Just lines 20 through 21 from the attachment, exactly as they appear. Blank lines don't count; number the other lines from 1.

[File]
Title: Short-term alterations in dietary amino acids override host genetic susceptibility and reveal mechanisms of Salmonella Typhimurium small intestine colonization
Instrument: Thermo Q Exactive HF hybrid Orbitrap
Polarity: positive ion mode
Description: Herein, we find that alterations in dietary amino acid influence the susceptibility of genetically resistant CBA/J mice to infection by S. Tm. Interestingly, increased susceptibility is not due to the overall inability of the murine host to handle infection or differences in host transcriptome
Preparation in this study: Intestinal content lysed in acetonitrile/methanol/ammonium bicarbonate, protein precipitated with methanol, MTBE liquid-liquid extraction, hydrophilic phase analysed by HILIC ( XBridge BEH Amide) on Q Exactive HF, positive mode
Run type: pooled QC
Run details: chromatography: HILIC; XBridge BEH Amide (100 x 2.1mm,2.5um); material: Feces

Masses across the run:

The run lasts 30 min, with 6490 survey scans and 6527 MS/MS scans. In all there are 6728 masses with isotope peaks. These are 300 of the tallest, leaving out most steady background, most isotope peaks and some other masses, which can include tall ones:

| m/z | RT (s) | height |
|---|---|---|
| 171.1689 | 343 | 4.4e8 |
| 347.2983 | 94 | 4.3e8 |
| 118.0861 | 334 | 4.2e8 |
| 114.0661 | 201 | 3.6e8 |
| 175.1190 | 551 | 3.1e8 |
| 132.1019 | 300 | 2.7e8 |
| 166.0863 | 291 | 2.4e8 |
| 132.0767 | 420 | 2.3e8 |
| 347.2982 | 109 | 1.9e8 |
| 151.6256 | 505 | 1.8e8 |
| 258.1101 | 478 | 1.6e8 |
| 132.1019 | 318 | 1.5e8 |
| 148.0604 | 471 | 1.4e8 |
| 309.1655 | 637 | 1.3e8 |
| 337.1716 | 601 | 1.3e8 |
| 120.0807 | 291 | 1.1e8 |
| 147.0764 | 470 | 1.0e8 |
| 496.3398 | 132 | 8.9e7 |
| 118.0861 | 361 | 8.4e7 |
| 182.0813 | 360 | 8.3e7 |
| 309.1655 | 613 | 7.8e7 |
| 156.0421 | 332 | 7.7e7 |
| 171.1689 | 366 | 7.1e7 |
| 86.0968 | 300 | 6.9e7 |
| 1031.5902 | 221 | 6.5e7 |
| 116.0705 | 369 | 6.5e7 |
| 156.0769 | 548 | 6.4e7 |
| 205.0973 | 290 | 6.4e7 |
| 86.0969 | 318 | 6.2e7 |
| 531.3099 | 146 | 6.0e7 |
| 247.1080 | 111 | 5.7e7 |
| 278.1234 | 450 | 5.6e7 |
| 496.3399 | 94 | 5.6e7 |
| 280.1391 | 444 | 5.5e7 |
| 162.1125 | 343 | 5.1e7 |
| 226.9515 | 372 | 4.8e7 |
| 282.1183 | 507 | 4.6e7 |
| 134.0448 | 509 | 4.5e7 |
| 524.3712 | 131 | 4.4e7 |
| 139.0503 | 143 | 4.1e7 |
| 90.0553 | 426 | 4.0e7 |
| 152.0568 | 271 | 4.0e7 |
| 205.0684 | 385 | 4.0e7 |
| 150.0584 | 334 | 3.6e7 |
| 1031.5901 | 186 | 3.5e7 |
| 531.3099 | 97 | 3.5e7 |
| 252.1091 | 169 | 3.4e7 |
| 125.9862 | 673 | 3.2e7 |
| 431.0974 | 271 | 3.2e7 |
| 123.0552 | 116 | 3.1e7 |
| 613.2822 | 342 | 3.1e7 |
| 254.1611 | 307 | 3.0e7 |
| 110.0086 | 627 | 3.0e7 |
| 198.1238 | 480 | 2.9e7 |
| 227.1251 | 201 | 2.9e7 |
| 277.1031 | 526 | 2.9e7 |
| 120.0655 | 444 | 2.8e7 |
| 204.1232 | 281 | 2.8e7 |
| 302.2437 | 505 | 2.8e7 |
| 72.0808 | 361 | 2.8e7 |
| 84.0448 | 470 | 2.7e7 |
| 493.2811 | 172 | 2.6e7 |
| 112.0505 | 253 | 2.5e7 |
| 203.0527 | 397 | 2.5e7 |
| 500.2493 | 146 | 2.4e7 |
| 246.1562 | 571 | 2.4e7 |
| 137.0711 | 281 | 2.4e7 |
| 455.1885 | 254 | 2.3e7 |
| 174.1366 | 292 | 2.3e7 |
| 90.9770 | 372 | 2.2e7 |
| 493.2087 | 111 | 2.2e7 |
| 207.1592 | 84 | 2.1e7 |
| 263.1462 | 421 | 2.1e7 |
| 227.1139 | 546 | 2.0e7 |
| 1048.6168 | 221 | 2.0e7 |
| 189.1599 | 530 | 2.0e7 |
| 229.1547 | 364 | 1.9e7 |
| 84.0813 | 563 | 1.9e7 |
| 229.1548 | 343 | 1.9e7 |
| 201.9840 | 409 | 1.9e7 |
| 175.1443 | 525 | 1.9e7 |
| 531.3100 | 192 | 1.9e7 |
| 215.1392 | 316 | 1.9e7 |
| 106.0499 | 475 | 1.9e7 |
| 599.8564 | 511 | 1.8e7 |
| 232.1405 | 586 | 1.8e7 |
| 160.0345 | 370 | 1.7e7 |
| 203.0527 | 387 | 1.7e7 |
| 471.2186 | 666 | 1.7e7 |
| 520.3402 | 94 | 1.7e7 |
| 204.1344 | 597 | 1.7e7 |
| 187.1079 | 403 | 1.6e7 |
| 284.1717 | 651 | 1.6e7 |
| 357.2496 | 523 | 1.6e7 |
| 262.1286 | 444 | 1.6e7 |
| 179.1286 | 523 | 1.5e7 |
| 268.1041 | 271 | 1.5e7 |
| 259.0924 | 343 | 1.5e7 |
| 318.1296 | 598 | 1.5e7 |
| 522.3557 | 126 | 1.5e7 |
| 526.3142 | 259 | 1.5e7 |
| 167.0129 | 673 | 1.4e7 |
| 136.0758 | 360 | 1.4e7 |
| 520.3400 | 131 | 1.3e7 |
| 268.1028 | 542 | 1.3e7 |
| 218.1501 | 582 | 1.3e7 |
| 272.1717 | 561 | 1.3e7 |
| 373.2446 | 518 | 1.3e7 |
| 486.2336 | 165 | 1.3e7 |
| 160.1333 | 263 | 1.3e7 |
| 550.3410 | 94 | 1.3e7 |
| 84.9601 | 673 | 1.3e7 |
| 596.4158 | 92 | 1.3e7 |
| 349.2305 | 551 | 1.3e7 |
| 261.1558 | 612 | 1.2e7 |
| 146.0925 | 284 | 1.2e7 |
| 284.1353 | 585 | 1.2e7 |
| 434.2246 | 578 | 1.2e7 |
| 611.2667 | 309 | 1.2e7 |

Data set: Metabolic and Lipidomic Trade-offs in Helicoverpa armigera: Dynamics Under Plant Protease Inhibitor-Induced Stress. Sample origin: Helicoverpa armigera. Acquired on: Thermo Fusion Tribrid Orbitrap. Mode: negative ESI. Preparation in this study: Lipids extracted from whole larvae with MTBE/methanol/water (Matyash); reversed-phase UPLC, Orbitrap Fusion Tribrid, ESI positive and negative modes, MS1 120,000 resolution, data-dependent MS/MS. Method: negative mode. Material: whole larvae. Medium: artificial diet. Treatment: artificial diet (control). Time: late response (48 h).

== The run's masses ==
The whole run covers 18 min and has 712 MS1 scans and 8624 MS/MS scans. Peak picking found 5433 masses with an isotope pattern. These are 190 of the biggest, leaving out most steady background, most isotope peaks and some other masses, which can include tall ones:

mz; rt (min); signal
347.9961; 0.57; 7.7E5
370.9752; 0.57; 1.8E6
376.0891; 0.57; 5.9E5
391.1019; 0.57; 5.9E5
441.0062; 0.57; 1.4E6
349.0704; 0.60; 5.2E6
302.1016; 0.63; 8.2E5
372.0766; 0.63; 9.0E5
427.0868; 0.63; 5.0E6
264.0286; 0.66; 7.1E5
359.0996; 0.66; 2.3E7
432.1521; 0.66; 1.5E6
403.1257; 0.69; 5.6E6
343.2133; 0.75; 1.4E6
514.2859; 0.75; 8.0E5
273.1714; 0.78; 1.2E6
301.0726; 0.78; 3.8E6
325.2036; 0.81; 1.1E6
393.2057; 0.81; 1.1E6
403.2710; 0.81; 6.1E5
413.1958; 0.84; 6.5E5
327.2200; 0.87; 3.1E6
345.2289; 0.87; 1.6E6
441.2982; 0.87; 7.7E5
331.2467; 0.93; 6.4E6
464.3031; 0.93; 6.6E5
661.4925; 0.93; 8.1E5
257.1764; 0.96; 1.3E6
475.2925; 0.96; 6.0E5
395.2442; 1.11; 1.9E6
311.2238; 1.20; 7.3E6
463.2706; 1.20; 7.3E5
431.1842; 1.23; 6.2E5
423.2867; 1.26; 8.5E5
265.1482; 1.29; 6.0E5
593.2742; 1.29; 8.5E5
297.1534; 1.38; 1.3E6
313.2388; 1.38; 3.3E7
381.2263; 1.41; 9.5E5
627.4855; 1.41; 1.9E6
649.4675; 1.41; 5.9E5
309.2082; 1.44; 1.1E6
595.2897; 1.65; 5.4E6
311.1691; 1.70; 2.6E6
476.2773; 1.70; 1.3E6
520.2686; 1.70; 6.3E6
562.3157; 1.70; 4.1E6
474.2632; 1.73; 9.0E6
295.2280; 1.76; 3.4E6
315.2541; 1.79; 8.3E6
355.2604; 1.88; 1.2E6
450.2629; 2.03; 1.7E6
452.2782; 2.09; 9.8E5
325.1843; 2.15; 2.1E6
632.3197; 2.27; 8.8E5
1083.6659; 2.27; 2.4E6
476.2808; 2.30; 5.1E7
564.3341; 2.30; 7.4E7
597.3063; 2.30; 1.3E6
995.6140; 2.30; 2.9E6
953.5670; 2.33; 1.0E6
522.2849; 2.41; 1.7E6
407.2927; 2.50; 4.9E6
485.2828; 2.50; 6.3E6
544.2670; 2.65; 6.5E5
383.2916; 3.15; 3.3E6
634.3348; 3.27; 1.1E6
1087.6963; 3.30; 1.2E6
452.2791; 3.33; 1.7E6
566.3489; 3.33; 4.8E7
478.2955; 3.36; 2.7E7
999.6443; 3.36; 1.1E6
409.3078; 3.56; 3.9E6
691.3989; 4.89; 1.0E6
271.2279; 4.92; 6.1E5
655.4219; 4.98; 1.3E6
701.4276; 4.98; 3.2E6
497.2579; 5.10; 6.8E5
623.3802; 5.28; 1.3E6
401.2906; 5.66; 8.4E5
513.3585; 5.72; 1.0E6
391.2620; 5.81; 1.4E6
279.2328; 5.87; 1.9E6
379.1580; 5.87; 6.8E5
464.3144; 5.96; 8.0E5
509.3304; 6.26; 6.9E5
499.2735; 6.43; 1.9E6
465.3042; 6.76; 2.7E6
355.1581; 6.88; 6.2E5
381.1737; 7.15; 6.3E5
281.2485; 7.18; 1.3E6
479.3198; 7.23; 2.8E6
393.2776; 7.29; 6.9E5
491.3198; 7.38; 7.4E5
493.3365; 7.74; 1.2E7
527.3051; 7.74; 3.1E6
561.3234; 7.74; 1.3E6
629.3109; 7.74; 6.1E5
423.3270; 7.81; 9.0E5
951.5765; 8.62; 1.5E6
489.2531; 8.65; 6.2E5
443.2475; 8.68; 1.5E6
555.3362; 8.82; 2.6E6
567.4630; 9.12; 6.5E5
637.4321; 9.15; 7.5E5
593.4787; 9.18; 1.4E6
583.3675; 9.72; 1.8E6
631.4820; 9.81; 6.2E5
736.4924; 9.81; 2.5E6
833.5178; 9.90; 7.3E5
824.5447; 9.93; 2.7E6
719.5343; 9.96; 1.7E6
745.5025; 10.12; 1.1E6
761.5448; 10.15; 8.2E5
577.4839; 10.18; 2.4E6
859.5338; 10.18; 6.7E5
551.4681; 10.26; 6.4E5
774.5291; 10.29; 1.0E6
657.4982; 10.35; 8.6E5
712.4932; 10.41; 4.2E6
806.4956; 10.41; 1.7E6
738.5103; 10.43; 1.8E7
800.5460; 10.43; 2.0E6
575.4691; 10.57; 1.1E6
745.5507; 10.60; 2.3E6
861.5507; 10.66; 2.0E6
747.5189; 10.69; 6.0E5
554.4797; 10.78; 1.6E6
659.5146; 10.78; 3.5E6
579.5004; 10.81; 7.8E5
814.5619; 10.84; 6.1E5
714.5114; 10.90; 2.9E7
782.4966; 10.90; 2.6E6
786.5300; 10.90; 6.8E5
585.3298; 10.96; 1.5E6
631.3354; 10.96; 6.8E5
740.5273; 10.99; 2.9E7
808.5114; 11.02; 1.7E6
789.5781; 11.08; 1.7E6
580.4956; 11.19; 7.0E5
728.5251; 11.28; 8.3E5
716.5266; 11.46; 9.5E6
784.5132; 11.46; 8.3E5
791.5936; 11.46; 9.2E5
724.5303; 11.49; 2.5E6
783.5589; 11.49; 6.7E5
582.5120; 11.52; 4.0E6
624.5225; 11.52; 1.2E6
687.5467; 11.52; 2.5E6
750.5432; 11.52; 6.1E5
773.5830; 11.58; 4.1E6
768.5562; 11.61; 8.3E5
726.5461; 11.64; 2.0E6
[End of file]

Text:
| 347.2982 | 109 | 1.9e8 |
| 151.6256 | 505 | 1.8e8 |